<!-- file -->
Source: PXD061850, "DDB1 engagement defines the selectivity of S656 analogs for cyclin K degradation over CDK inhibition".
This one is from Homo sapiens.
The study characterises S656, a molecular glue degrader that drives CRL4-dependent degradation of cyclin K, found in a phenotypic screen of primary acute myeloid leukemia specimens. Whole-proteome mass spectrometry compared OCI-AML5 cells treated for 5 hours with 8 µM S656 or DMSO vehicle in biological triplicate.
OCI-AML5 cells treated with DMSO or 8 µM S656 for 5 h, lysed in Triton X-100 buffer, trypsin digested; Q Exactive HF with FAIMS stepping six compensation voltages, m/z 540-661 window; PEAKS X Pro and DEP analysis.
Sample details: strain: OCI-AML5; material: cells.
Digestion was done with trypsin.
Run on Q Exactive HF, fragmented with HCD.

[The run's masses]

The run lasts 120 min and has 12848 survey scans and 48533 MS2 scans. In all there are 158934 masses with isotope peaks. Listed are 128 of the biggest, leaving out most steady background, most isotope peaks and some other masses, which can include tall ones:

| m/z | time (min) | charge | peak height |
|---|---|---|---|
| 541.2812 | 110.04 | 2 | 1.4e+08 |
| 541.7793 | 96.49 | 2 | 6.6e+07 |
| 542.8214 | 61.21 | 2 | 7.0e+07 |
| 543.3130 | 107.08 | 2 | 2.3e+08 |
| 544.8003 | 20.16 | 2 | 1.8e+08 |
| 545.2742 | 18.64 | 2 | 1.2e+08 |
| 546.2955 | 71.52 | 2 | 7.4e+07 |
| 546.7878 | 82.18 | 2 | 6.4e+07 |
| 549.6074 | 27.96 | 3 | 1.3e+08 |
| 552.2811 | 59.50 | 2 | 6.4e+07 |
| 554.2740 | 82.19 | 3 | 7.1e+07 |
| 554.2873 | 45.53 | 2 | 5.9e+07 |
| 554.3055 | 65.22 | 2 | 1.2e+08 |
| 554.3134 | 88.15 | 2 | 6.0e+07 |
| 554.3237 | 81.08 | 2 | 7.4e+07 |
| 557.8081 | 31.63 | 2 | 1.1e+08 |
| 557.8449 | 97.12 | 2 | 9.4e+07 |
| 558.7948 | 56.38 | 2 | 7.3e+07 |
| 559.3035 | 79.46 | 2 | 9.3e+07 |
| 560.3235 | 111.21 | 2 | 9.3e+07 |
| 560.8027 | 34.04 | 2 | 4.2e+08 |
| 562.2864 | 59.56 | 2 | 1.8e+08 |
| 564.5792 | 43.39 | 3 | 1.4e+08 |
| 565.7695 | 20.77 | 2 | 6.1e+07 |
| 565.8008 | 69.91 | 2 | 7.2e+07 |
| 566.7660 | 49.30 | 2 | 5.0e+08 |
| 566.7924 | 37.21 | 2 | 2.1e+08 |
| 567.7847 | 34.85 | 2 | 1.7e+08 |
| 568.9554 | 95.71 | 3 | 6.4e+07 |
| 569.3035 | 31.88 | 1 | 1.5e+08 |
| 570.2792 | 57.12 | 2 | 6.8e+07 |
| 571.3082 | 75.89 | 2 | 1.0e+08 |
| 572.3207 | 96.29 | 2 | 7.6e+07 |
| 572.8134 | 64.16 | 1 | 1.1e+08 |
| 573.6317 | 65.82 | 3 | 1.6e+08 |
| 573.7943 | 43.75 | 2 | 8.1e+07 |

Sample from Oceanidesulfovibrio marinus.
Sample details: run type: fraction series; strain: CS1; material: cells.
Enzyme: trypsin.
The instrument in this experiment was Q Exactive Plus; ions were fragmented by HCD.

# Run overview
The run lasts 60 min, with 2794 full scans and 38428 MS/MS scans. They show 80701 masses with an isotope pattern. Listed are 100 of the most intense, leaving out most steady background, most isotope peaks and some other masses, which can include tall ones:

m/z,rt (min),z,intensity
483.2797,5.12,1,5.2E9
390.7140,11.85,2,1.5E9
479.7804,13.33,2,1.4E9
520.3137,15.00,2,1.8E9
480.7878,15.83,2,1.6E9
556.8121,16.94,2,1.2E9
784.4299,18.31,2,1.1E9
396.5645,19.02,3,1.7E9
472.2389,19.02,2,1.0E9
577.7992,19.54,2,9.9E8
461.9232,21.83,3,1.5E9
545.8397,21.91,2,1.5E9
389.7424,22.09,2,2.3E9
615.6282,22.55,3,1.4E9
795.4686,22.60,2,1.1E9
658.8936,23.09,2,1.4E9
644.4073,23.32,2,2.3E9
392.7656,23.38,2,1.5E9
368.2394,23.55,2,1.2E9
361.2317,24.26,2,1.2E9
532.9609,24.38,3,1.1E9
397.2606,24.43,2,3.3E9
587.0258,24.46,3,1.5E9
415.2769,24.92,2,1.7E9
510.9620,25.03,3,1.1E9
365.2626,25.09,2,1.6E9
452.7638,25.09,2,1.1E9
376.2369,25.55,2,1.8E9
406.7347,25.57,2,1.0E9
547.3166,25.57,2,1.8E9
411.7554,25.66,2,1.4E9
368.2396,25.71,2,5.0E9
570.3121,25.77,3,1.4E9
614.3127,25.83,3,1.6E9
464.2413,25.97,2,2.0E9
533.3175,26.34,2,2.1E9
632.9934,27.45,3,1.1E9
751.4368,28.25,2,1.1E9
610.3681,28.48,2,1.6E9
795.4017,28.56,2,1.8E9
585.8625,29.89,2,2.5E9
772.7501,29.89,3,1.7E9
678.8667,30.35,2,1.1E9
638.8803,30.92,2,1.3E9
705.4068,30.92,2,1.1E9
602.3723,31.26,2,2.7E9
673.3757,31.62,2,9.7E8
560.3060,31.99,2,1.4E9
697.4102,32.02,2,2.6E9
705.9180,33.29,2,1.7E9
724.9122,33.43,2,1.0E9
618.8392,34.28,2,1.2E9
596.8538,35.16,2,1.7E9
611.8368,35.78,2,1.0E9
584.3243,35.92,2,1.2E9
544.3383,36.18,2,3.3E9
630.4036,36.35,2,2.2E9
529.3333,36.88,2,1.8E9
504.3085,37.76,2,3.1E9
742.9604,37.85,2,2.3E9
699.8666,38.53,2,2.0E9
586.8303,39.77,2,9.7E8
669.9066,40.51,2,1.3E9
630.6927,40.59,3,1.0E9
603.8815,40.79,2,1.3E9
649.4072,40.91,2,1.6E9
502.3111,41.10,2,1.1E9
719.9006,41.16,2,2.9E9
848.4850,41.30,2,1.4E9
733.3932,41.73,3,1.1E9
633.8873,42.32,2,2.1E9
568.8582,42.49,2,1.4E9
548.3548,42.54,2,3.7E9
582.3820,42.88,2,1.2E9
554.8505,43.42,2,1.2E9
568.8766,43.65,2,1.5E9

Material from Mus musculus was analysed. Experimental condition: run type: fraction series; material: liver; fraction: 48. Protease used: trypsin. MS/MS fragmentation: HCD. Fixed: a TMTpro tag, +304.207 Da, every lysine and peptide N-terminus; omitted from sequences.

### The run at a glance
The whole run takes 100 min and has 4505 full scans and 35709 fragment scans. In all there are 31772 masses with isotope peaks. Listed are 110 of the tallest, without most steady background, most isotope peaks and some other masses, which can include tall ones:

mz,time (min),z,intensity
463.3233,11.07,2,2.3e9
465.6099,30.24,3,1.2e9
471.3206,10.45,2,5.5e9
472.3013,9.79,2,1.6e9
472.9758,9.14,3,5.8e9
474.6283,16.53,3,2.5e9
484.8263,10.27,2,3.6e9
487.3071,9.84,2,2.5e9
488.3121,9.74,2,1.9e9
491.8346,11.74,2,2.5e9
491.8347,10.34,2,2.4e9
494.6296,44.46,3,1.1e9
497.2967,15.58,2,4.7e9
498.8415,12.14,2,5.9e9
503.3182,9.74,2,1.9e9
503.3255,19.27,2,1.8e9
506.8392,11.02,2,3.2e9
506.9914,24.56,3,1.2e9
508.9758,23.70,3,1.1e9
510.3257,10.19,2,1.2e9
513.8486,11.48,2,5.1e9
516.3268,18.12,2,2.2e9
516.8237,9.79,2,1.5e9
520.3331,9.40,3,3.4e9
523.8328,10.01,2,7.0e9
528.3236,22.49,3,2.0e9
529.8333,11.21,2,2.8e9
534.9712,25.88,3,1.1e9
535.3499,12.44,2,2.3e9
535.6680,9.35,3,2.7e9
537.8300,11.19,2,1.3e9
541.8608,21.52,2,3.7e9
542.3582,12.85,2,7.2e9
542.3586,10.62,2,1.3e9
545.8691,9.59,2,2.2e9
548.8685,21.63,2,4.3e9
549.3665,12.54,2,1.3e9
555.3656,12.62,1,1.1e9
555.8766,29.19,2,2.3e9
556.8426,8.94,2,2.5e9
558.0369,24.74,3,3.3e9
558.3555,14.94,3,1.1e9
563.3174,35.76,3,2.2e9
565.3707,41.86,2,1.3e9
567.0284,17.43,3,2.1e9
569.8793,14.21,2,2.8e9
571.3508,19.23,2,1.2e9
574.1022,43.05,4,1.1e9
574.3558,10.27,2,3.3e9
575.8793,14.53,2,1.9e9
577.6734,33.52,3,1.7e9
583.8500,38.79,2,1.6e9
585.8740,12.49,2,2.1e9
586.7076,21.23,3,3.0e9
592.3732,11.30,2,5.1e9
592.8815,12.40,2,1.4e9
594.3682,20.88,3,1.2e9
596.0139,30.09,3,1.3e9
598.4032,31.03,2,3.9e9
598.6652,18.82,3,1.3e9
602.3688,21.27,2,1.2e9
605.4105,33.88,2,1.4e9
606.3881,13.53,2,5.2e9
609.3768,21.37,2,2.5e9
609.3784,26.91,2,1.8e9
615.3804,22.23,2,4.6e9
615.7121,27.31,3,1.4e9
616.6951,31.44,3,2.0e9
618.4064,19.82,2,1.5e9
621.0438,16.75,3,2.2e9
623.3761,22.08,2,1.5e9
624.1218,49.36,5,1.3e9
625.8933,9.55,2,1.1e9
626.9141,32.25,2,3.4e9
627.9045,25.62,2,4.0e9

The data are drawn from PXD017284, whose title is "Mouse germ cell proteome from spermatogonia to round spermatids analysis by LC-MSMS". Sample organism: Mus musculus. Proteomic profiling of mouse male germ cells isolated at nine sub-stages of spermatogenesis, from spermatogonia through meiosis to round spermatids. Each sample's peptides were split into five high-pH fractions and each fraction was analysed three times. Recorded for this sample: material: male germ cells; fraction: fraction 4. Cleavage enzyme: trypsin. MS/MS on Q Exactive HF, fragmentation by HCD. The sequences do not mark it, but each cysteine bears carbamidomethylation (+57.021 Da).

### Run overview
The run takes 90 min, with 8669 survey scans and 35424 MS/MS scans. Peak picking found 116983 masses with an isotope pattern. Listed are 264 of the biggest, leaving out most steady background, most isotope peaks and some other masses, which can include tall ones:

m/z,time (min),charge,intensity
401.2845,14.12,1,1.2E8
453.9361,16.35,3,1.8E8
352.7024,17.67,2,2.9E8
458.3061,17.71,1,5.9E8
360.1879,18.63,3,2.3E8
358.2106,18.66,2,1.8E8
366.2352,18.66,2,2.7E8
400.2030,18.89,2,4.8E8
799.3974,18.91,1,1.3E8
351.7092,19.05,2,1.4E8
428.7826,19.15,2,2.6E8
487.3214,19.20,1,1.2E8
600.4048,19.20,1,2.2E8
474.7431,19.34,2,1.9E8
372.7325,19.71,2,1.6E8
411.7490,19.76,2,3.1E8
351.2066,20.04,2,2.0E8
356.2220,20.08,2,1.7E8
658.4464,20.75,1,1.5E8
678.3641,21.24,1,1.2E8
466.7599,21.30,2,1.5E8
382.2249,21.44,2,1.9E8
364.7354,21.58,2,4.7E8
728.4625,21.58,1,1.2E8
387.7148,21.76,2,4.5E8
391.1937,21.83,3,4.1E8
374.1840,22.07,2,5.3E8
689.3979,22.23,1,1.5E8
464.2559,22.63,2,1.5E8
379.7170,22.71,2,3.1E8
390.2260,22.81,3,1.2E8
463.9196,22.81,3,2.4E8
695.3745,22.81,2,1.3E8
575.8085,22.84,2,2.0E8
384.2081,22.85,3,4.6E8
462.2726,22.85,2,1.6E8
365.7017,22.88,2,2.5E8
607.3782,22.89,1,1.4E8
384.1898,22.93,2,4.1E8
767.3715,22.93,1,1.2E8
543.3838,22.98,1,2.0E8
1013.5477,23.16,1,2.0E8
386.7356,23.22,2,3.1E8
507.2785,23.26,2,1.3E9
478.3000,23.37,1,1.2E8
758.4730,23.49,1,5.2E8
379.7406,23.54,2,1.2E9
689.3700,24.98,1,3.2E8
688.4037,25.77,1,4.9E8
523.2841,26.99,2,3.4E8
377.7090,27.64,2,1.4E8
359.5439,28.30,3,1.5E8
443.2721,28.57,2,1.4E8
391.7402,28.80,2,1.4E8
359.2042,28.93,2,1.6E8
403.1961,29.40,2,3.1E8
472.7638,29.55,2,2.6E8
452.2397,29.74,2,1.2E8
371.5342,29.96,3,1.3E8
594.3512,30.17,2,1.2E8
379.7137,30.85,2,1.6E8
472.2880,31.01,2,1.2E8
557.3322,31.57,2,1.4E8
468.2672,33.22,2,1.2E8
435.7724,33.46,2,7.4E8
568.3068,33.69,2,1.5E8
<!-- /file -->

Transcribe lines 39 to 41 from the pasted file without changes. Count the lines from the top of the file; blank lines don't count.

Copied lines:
| 567.7847 | 34.85 | 2 | 1.7e+08 |
| 568.9554 | 95.71 | 3 | 6.4e+07 |
| 569.3035 | 31.88 | 1 | 1.5e+08 |